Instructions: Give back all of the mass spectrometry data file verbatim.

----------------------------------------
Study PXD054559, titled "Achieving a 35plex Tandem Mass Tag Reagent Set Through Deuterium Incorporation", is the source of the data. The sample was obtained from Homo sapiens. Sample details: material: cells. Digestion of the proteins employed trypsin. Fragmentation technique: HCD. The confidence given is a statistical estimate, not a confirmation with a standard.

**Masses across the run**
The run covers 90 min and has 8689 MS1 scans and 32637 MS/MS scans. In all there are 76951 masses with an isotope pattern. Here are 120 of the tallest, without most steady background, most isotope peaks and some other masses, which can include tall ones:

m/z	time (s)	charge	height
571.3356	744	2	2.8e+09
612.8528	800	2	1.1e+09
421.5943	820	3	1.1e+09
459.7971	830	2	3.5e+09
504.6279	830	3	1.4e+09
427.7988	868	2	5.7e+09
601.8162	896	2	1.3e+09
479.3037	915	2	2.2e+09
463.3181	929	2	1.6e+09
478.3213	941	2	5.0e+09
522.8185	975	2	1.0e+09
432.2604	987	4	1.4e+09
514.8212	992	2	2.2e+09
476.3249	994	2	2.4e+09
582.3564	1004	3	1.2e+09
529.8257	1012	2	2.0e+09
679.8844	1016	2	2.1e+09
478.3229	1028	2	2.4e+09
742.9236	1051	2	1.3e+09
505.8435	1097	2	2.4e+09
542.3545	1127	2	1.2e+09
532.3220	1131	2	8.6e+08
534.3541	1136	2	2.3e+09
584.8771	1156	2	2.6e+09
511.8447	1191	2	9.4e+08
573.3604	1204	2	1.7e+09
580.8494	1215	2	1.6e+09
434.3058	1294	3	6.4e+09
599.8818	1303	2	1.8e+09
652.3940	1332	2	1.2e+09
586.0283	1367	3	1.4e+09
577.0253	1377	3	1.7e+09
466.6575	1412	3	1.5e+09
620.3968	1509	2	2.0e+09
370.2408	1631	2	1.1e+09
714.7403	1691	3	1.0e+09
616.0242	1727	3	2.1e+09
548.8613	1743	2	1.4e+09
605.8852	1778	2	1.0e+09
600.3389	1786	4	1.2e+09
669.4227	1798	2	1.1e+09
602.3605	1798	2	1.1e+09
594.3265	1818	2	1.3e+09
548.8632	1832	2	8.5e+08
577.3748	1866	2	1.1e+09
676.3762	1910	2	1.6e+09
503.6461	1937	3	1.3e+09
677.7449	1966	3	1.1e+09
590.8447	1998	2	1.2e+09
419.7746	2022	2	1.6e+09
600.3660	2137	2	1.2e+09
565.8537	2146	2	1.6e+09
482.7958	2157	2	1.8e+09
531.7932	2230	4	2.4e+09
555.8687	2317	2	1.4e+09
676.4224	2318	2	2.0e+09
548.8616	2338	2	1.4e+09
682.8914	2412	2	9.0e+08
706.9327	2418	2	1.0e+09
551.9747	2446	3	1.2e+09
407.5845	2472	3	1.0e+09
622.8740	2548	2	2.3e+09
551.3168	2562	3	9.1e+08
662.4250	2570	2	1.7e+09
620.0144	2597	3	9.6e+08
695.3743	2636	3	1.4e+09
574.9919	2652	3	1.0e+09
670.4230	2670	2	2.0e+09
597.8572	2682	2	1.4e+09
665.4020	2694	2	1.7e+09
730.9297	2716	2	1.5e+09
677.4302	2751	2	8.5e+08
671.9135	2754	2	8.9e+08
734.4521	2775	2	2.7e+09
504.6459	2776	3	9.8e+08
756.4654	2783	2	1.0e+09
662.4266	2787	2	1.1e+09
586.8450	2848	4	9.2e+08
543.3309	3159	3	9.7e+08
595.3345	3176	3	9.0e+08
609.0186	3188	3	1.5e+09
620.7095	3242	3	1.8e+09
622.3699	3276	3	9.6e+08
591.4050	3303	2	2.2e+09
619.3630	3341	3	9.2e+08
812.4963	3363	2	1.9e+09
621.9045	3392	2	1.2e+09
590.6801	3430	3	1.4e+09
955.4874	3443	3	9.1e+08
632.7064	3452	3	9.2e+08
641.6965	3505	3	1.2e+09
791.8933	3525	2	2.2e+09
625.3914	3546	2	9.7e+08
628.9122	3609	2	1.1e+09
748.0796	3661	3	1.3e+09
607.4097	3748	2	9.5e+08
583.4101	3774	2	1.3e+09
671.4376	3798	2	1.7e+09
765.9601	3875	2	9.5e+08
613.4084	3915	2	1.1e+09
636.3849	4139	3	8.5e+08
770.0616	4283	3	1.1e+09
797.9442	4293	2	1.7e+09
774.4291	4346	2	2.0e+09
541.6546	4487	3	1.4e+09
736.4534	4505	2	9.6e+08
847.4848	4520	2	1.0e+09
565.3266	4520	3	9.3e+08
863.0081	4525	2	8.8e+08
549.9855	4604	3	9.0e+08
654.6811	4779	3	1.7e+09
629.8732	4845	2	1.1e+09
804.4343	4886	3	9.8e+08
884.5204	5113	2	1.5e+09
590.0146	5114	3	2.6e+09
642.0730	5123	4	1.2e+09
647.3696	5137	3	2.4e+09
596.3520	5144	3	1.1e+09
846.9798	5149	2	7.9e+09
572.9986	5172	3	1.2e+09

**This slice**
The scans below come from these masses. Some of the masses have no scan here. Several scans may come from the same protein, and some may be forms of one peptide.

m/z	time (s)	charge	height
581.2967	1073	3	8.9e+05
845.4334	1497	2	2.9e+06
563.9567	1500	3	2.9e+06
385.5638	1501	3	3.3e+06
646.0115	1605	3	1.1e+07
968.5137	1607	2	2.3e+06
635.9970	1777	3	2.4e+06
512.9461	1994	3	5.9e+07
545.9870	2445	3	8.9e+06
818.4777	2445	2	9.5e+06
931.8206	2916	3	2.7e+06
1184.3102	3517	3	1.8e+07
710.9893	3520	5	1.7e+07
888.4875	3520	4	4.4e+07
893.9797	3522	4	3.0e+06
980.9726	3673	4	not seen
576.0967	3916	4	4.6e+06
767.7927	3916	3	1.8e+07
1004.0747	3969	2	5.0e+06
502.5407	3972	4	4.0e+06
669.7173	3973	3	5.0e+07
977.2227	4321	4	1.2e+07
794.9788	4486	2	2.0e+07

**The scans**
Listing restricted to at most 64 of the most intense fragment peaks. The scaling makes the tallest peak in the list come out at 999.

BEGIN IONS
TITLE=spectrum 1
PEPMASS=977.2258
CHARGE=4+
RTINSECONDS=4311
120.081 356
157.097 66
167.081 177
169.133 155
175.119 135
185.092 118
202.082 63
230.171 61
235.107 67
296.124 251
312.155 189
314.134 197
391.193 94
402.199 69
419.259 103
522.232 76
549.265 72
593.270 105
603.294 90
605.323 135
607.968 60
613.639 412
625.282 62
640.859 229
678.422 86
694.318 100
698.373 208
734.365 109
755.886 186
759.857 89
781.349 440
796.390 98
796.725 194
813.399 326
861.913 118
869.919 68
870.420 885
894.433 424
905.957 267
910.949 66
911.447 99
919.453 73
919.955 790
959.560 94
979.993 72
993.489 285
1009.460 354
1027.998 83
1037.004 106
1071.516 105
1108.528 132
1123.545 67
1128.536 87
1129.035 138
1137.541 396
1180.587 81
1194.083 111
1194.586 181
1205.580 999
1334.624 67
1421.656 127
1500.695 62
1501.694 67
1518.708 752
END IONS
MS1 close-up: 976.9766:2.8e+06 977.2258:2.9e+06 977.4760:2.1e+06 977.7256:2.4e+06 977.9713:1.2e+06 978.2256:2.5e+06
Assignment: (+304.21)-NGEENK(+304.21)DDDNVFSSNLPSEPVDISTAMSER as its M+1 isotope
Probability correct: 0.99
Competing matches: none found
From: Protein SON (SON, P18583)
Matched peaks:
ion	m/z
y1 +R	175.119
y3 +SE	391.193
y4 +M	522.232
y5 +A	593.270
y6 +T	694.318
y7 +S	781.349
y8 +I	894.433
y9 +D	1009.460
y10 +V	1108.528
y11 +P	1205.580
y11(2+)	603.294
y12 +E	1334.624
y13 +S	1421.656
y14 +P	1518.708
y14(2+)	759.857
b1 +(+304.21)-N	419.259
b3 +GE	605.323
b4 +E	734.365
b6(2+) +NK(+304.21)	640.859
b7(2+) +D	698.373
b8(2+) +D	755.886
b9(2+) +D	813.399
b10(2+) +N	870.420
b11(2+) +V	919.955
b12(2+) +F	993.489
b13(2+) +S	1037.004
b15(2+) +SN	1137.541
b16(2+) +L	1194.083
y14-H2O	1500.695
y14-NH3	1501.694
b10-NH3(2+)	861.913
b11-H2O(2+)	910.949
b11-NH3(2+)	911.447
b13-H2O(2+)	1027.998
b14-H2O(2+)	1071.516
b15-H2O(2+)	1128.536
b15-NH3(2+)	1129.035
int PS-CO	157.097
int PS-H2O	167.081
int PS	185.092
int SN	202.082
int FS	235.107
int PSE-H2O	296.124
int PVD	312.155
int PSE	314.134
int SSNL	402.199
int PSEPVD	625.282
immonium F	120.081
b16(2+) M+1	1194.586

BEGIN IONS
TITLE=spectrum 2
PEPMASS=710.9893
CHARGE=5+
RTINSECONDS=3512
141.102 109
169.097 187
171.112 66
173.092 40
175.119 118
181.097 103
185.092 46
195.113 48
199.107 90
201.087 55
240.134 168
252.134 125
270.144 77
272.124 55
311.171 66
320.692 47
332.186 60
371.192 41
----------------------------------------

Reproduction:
Study PXD054559, titled "Achieving a 35plex Tandem Mass Tag Reagent Set Through Deuterium Incorporation", is the source of the data. The sample was obtained from Homo sapiens. Sample details: material: cells. Digestion of the proteins employed trypsin. Fragmentation technique: HCD. The confidence given is a statistical estimate, not a confirmation with a standard.

**Masses across the run**
The run covers 90 min and has 8689 MS1 scans and 32637 MS/MS scans. In all there are 76951 masses with an isotope pattern. Here are 120 of the tallest, without most steady background, most isotope peaks and some other masses, which can include tall ones:

m/z	time (s)	charge	height
571.3356	744	2	2.8e+09
612.8528	800	2	1.1e+09
421.5943	820	3	1.1e+09
459.7971	830	2	3.5e+09
504.6279	830	3	1.4e+09
427.7988	868	2	5.7e+09
601.8162	896	2	1.3e+09
479.3037	915	2	2.2e+09
463.3181	929	2	1.6e+09
478.3213	941	2	5.0e+09
522.8185	975	2	1.0e+09
432.2604	987	4	1.4e+09
514.8212	992	2	2.2e+09
476.3249	994	2	2.4e+09
582.3564	1004	3	1.2e+09
529.8257	1012	2	2.0e+09
679.8844	1016	2	2.1e+09
478.3229	1028	2	2.4e+09
742.9236	1051	2	1.3e+09
505.8435	1097	2	2.4e+09
542.3545	1127	2	1.2e+09
532.3220	1131	2	8.6e+08
534.3541	1136	2	2.3e+09
584.8771	1156	2	2.6e+09
511.8447	1191	2	9.4e+08
573.3604	1204	2	1.7e+09
580.8494	1215	2	1.6e+09
434.3058	1294	3	6.4e+09
599.8818	1303	2	1.8e+09
652.3940	1332	2	1.2e+09
586.0283	1367	3	1.4e+09
577.0253	1377	3	1.7e+09
466.6575	1412	3	1.5e+09
620.3968	1509	2	2.0e+09
370.2408	1631	2	1.1e+09
714.7403	1691	3	1.0e+09
616.0242	1727	3	2.1e+09
548.8613	1743	2	1.4e+09
605.8852	1778	2	1.0e+09
600.3389	1786	4	1.2e+09
669.4227	1798	2	1.1e+09
602.3605	1798	2	1.1e+09
594.3265	1818	2	1.3e+09
548.8632	1832	2	8.5e+08
577.3748	1866	2	1.1e+09
676.3762	1910	2	1.6e+09
503.6461	1937	3	1.3e+09
677.7449	1966	3	1.1e+09
590.8447	1998	2	1.2e+09
419.7746	2022	2	1.6e+09
600.3660	2137	2	1.2e+09
565.8537	2146	2	1.6e+09
482.7958	2157	2	1.8e+09
531.7932	2230	4	2.4e+09
555.8687	2317	2	1.4e+09
676.4224	2318	2	2.0e+09
548.8616	2338	2	1.4e+09
682.8914	2412	2	9.0e+08
706.9327	2418	2	1.0e+09
551.9747	2446	3	1.2e+09
407.5845	2472	3	1.0e+09
622.8740	2548	2	2.3e+09
551.3168	2562	3	9.1e+08
662.4250	2570	2	1.7e+09
620.0144	2597	3	9.6e+08
695.3743	2636	3	1.4e+09
574.9919	2652	3	1.0e+09
670.4230	2670	2	2.0e+09
597.8572	2682	2	1.4e+09
665.4020	2694	2	1.7e+09
730.9297	2716	2	1.5e+09
677.4302	2751	2	8.5e+08
671.9135	2754	2	8.9e+08
734.4521	2775	2	2.7e+09
504.6459	2776	3	9.8e+08
756.4654	2783	2	1.0e+09
662.4266	2787	2	1.1e+09
586.8450	2848	4	9.2e+08
543.3309	3159	3	9.7e+08
595.3345	3176	3	9.0e+08
609.0186	3188	3	1.5e+09
620.7095	3242	3	1.8e+09
622.3699	3276	3	9.6e+08
591.4050	3303	2	2.2e+09
619.3630	3341	3	9.2e+08
812.4963	3363	2	1.9e+09
621.9045	3392	2	1.2e+09
590.6801	3430	3	1.4e+09
955.4874	3443	3	9.1e+08
632.7064	3452	3	9.2e+08
641.6965	3505	3	1.2e+09
791.8933	3525	2	2.2e+09
625.3914	3546	2	9.7e+08
628.9122	3609	2	1.1e+09
748.0796	3661	3	1.3e+09
607.4097	3748	2	9.5e+08
583.4101	3774	2	1.3e+09
671.4376	3798	2	1.7e+09
765.9601	3875	2	9.5e+08
613.4084	3915	2	1.1e+09
636.3849	4139	3	8.5e+08
770.0616	4283	3	1.1e+09
797.9442	4293	2	1.7e+09
774.4291	4346	2	2.0e+09
541.6546	4487	3	1.4e+09
736.4534	4505	2	9.6e+08
847.4848	4520	2	1.0e+09
565.3266	4520	3	9.3e+08
863.0081	4525	2	8.8e+08
549.9855	4604	3	9.0e+08
654.6811	4779	3	1.7e+09
629.8732	4845	2	1.1e+09
804.4343	4886	3	9.8e+08
884.5204	5113	2	1.5e+09
590.0146	5114	3	2.6e+09
642.0730	5123	4	1.2e+09
647.3696	5137	3	2.4e+09
596.3520	5144	3	1.1e+09
846.9798	5149	2	7.9e+09
572.9986	5172	3	1.2e+09

**This slice**
The scans below come from these masses. Some of the masses have no scan here. Several scans may come from the same protein, and some may be forms of one peptide.

m/z	time (s)	charge	height
581.2967	1073	3	8.9e+05
845.4334	1497	2	2.9e+06
563.9567	1500	3	2.9e+06
385.5638	1501	3	3.3e+06
646.0115	1605	3	1.1e+07
968.5137	1607	2	2.3e+06
635.9970	1777	3	2.4e+06
512.9461	1994	3	5.9e+07
545.9870	2445	3	8.9e+06
818.4777	2445	2	9.5e+06
931.8206	2916	3	2.7e+06
1184.3102	3517	3	1.8e+07
710.9893	3520	5	1.7e+07
888.4875	3520	4	4.4e+07
893.9797	3522	4	3.0e+06
980.9726	3673	4	not seen
576.0967	3916	4	4.6e+06
767.7927	3916	3	1.8e+07
1004.0747	3969	2	5.0e+06
502.5407	3972	4	4.0e+06
669.7173	3973	3	5.0e+07
977.2227	4321	4	1.2e+07
794.9788	4486	2	2.0e+07

**The scans**
Listing restricted to at most 64 of the most intense fragment peaks. The scaling makes the tallest peak in the list come out at 999.

BEGIN IONS
TITLE=spectrum 1
PEPMASS=977.2258
CHARGE=4+
RTINSECONDS=4311
120.081 356
157.097 66
167.081 177
169.133 155
175.119 135
185.092 118
202.082 63
230.171 61
235.107 67
296.124 251
312.155 189
314.134 197
391.193 94
402.199 69
419.259 103
522.232 76
549.265 72
593.270 105
603.294 90
605.323 135
607.968 60
613.639 412
625.282 62
640.859 229
678.422 86
694.318 100
698.373 208
734.365 109
755.886 186
759.857 89
781.349 440
796.390 98
796.725 194
813.399 326
861.913 118
869.919 68
870.420 885
894.433 424
905.957 267
910.949 66
911.447 99
919.453 73
919.955 790
959.560 94
979.993 72
993.489 285
1009.460 354
1027.998 83
1037.004 106
1071.516 105
1108.528 132
1123.545 67
1128.536 87
1129.035 138
1137.541 396
1180.587 81
1194.083 111
1194.586 181
1205.580 999
1334.624 67
1421.656 127
1500.695 62
1501.694 67
1518.708 752
END IONS
MS1 close-up: 976.9766:2.8e+06 977.2258:2.9e+06 977.4760:2.1e+06 977.7256:2.4e+06 977.9713:1.2e+06 978.2256:2.5e+06
Assignment: (+304.21)-NGEENK(+304.21)DDDNVFSSNLPSEPVDISTAMSER as its M+1 isotope
Probability correct: 0.99
Competing matches: none found
From: Protein SON (SON, P18583)
Matched peaks:
ion	m/z
y1 +R	175.119
y3 +SE	391.193
y4 +M	522.232
y5 +A	593.270
y6 +T	694.318
y7 +S	781.349
y8 +I	894.433
y9 +D	1009.460
y10 +V	1108.528
y11 +P	1205.580
y11(2+)	603.294
y12 +E	1334.624
y13 +S	1421.656
y14 +P	1518.708
y14(2+)	759.857
b1 +(+304.21)-N	419.259
b3 +GE	605.323
b4 +E	734.365
b6(2+) +NK(+304.21)	640.859
b7(2+) +D	698.373
b8(2+) +D	755.886
b9(2+) +D	813.399
b10(2+) +N	870.420
b11(2+) +V	919.955
b12(2+) +F	993.489
b13(2+) +S	1037.004
b15(2+) +SN	1137.541
b16(2+) +L	1194.083
y14-H2O	1500.695
y14-NH3	1501.694
b10-NH3(2+)	861.913
b11-H2O(2+)	910.949
b11-NH3(2+)	911.447
b13-H2O(2+)	1027.998
b14-H2O(2+)	1071.516
b15-H2O(2+)	1128.536
b15-NH3(2+)	1129.035
int PS-CO	157.097
int PS-H2O	167.081
int PS	185.092
int SN	202.082
int FS	235.107
int PSE-H2O	296.124
int PVD	312.155
int PSE	314.134
int SSNL	402.199
int PSEPVD	625.282
immonium F	120.081
b16(2+) M+1	1194.586

BEGIN IONS
TITLE=spectrum 2
PEPMASS=710.9893
CHARGE=5+
RTINSECONDS=3512
141.102 109
169.097 187
171.112 66
173.092 40
175.119 118
181.097 103
185.092 46
195.113 48
199.107 90
201.087 55
240.134 168
252.134 125
270.144 77
272.124 55
311.171 66
320.692 47
332.186 60
371.192 41